It was pretty much as I expected. When the apocalypse came he was a liability …
And when things got bad, he came to me because I was his friend. He trusted me. I’d always looked out for him I suppose. When you’ve already had experiences together you get a good sense of what they’ll be like, whether they’ll panic, stand their ground or run away maybe. Whether they’ll do the right thing or take care of themselves. The coward’s way or the right way.
He knew me pretty well in that sense. But soon we were playing by different rules and he just wasn’t cut out for what was to follow.
We spent the first wave at my place. It was still busy and there was lots of confusion. It wasn’t too dangerous back then. He showed up on my doorstep with a backpack, a torch and a box full of canned food. I could see there was a part of him that thought this would be an adventure, but I knew better than him, and that’s why I was worried. Keep away from the windows, I told him, and never leave the door unlocked. Not even for a second. Not even if you take only five steps outside.
But the writing was already on the wall. He wasn’t cut out for it and he was going to cause problems.
When the second wave came we had to leave town. The killing had begun and it was too dangerous to stay put. We moved only by the night, sleeping whenever we could during the day. He was already starting to struggle then. Weight loss, sleep deprivation and threats of ambush. The first man I killed only got near us because he fell asleep during his watch. I told him not to fall asleep. Never fall asleep during your watch.
Sorry, he told me, I’m so sorry, I only closed my eyes for a moment.
It wasn’t long before he became desperate and brought a group of survivors to our camp. He wanted food and they had some but you can’t trust people anymore the way you used to. I stayed calm and let them sit down. They told us how they’ve been moving about, not staying in any one place for too long.
Yeah, I said, looking them over. I tried to press them for some answers of where they’d been but they wouldn’t tell me.
“Just around,” they said, and I nodded back. Before long they took what we had and tried to kill us.
“You can’t do that,” I told him afterwards, “Not even if they look like good people.”
He just cried and said he was hungry, but now we had to move on. I was angry at him for that. Everyone is scared of what’s out there but the real danger comes from within. People aren’t good when they’re confronted. I was tired of being the one to pick up the pieces and I was tired of being right all the time.
We walked for days. We’d hear gunshots, distant screams, a car revving somewhere and then silence. We came across a plane wreckage, we saw a house burning on the horizon, signs of muted horror we’d never know.
We’d both lost things since it happened. I know I can keep going, but it will get worse. No one gets to live like this and keep on being the person they wanted to be; or thought they once were.
Three more times we came across survivors and each time we had to fight, the first two as night ambushes, the third when he let slip that we knew of a nearby stash of military rations.
The writing had been on the wall for a long time. We’d find bodies hanging from trees or lampposts and he would just look at me silently.
I said goodbye to him in my own way, and then I let it happen. I looked out to the distance and held on as tight as I could. It was over quickly.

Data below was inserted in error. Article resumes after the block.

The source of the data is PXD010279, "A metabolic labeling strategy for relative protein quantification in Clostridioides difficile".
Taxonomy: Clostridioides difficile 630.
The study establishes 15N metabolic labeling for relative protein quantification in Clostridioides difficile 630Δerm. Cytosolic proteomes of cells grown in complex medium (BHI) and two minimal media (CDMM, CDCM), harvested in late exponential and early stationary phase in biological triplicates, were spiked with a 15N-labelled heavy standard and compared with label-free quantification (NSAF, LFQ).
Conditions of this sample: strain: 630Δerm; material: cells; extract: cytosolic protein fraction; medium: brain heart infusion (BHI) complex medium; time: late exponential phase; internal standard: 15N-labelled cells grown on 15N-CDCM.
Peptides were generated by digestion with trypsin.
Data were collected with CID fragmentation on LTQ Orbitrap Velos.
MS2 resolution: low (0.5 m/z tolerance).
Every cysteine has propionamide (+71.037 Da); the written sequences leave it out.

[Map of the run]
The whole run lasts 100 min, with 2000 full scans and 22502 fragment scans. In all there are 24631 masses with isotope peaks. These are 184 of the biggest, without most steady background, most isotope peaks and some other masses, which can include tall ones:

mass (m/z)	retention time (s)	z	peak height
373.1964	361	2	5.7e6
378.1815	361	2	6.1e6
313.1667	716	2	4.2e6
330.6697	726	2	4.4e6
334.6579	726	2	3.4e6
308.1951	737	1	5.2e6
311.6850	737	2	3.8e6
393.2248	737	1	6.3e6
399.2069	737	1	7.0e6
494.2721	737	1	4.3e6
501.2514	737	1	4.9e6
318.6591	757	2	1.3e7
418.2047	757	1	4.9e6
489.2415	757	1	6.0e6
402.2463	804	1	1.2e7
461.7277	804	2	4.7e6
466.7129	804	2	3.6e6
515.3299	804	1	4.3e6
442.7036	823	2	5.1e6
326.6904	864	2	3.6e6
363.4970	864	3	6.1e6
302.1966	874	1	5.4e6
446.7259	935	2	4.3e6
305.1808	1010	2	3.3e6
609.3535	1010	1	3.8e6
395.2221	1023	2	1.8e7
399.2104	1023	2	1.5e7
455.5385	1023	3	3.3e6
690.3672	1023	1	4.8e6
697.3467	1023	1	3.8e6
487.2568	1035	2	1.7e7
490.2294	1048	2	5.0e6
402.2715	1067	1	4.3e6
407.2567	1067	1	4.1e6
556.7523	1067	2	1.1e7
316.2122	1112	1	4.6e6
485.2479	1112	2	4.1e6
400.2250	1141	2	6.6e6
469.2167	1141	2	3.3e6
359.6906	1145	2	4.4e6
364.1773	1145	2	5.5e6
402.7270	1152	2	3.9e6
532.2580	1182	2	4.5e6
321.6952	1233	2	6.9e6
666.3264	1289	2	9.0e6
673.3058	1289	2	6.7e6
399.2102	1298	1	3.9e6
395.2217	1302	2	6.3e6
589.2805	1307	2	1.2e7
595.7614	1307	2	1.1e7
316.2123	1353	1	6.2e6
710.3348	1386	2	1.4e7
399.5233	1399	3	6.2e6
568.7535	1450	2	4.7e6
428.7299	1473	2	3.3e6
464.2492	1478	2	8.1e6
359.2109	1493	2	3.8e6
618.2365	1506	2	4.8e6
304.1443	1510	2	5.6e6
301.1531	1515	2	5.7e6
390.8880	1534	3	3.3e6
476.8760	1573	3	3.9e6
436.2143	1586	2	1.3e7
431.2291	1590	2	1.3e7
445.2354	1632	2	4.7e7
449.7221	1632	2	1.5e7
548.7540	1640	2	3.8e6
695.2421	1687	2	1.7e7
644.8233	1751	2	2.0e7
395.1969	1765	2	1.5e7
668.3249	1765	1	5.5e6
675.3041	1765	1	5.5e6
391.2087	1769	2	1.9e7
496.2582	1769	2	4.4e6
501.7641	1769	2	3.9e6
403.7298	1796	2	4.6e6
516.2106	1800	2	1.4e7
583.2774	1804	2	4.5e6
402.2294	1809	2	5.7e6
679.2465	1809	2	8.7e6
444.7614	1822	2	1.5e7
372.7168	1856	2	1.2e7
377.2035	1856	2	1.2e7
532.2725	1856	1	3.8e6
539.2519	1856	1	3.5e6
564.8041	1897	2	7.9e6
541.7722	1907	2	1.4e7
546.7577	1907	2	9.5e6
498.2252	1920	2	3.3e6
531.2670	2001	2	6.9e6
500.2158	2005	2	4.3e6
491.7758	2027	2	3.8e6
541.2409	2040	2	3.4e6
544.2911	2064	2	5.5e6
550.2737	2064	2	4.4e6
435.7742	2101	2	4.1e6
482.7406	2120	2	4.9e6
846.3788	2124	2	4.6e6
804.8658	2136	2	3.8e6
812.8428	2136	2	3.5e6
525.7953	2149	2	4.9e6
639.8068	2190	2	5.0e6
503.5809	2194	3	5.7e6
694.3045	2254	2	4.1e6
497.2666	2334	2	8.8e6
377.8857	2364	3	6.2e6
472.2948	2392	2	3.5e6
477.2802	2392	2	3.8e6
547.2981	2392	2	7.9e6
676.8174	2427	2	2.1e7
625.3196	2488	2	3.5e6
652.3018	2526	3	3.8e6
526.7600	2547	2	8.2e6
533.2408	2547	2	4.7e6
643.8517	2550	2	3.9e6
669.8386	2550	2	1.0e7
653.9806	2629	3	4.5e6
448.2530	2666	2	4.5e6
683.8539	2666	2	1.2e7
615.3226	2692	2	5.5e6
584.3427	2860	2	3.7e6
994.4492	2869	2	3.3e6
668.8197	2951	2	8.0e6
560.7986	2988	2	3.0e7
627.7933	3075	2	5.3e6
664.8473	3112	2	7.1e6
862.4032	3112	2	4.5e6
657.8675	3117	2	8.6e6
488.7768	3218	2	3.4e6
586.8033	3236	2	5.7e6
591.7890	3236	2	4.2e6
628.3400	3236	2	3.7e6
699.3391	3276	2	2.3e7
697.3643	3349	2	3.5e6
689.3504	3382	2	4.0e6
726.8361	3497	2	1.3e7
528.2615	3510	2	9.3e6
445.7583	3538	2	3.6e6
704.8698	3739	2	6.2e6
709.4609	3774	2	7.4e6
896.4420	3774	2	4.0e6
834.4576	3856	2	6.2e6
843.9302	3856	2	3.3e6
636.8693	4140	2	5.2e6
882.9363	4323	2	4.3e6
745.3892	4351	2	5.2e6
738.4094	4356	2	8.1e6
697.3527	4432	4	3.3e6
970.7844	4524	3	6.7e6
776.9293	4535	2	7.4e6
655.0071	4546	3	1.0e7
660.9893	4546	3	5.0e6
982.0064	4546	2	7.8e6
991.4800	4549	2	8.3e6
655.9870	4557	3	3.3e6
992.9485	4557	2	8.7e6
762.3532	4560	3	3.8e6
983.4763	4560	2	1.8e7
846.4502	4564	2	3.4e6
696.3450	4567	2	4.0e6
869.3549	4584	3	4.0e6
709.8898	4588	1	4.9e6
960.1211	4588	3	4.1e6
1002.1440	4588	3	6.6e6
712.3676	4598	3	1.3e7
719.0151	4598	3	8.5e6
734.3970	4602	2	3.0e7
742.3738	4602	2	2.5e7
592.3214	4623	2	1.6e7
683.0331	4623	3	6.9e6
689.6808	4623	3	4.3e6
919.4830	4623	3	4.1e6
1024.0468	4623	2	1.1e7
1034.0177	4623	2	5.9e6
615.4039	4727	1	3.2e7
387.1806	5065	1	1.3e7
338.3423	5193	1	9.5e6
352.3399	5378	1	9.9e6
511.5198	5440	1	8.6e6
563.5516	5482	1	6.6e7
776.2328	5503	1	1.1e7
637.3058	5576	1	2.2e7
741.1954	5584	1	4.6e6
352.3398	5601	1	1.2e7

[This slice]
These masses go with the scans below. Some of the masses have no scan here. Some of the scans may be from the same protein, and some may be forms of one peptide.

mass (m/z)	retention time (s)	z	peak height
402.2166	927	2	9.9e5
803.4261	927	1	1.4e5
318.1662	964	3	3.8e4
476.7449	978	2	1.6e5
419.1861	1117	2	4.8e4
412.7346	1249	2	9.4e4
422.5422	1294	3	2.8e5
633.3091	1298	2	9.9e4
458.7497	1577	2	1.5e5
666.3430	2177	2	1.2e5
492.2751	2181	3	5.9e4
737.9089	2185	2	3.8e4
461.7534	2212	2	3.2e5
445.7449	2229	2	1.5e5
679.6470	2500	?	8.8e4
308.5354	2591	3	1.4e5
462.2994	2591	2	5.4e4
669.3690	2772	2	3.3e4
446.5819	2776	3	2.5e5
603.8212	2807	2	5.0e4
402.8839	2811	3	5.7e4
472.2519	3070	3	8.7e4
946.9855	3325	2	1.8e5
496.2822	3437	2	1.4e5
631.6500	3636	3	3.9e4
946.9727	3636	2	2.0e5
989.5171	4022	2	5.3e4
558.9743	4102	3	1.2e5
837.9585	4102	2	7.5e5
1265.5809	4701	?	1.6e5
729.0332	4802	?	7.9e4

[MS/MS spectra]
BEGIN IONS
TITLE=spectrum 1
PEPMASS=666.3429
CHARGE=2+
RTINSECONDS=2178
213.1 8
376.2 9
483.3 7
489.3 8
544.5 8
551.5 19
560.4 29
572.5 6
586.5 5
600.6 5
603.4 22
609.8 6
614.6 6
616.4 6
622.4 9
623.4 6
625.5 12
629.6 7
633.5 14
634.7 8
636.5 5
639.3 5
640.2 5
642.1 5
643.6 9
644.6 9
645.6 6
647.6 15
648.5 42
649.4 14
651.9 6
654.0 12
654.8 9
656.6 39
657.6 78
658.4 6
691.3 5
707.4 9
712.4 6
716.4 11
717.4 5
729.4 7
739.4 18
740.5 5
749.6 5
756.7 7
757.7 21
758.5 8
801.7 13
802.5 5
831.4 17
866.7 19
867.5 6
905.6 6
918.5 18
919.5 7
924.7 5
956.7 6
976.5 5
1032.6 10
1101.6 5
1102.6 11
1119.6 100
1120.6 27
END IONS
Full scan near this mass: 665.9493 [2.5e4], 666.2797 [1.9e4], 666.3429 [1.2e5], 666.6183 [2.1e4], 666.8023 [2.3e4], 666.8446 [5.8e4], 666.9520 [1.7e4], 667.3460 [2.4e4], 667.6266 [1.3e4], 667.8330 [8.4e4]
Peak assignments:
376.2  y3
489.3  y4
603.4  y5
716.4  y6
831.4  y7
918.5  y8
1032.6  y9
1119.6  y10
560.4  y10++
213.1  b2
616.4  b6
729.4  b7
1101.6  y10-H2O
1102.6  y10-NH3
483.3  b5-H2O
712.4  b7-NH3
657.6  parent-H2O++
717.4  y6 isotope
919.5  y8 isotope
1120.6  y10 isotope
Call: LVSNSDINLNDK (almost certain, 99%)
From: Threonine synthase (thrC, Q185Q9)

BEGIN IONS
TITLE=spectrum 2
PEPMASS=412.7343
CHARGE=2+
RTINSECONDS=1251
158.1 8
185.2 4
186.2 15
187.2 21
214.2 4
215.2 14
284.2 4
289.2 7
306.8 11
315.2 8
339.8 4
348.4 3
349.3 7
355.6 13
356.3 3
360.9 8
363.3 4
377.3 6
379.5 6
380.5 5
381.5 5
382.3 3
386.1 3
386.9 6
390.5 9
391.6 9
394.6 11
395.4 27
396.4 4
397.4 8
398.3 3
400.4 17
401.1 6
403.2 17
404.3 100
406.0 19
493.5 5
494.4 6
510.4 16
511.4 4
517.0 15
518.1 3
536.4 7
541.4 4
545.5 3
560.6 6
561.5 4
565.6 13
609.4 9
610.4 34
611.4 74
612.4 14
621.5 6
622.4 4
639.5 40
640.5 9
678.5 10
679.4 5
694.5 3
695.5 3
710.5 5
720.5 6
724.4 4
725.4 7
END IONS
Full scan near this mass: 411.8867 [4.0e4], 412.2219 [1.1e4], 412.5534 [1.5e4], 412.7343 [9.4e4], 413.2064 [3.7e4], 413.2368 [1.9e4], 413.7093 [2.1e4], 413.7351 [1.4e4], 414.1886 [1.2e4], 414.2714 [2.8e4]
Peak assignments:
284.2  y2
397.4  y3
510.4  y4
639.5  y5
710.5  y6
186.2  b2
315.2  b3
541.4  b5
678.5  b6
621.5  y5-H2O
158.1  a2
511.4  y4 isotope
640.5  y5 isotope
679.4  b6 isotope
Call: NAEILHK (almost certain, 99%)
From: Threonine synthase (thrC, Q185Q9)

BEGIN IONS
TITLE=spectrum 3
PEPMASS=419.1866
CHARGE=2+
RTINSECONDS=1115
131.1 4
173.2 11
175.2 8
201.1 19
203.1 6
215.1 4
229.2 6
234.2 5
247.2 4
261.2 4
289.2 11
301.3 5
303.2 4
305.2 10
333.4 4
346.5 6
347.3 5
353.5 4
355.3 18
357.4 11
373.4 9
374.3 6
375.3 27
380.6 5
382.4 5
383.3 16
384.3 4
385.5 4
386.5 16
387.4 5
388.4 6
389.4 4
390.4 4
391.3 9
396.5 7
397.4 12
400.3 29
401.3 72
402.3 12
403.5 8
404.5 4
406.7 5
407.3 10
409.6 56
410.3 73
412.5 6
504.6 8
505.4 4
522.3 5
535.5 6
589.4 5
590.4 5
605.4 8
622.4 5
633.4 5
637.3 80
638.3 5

There are no more barriers to cross. I’m a passenger in my own body now. But I’m glad it was me who did it and not one of the others. I wouldn’t want him to go that way.
I’m alone now, and I’m a different person, but somewhere down there I still exist. My purpose is survival but it brings no or less meaning than it did before. The hunger distracts me from the danger, the pain numbs the loneliness. And the sky still turns blue from time to time.
Perhaps people will come across the scene at the top of that hill and maybe think of what happened there that day. But they’ll be busy fighting their own battles which I will never know. And I know mine is no more important.
Cam’s a very good friend of mine and a great writer. He has a dog called Mickey and he gets up at 04:30 every morning to run. Cam’s strength of character is an inspiration to me. One day he hopes to have a Peregrine Falcon.
A good kicking on the way home from the pub, by the hobo chic quartet (excerpt from a novel – The exit line)
I’m being repeatedly kicked in the ribs by four pairs of feet. I can feel blood pouring out of my mouth. It’s pissing down with rain. I remember people telling me you stop feeling anything after a while when you’re being beaten up, and I thought they were talking shite. They’re right.
For some inexplicable reason, I have the song My Old Man’s a Dustman going through my head. I wonder when they’re going to stop. It feels like they’ve been kicking me for such a long time. I’m going to be a right mess in the end. Cindy’s being held back by two women. She’s screaming her head off. A good lass that one, probably the best woman I’ve ever met.
I really hope I live through this because I want to spend more time with her. Come on fuckheads, finish up and let me bleed on the pavement while Cindy holds my head up and tells me she loves me. That’s my cue to be all debonair and smile, then tell her that everything’s going to be alright. Deep down I’ve always been a gentleman.
Stuart’s final words to me as they finally stand back are, ‘That’s what you get when you mess with us’. What an idiot, he’s stolen lyrics from the chorus of Karma Police by Radiohead. The irony is mind-blowing. They walk down the street and I roll over onto my side and moan very loudly.
I’m really fucked up. Cindy’s immediately by my side holding my head up and kissing me on the cheek. The rain’s stopped. I don’t want the rain to stop; it feels more cinematic that way. Somebody’s shouting, ‘Fuck you, you Pommy cunt!’ I think every one of my ribs is broken. I haven’t lost any teeth, which is a total result because dentistry is expensive in Australia.
Cindy’s crying really loudly and swearing. I tell her everything’s going to be alright. My heart rate’s quickening, I can’t fucking breathe. Cindy’s stroking my head. I’m going to pass out.
I’ve always had a bad track record with relationships. I don’t know where it started or how it got so bad but it’s always been that way. Or so it seemed to be. There’s a moment in everybody’s life when something decisive happens, and it changes us forever. Whether the change is for better, or for worse, it’s a turning point that we take to the grave.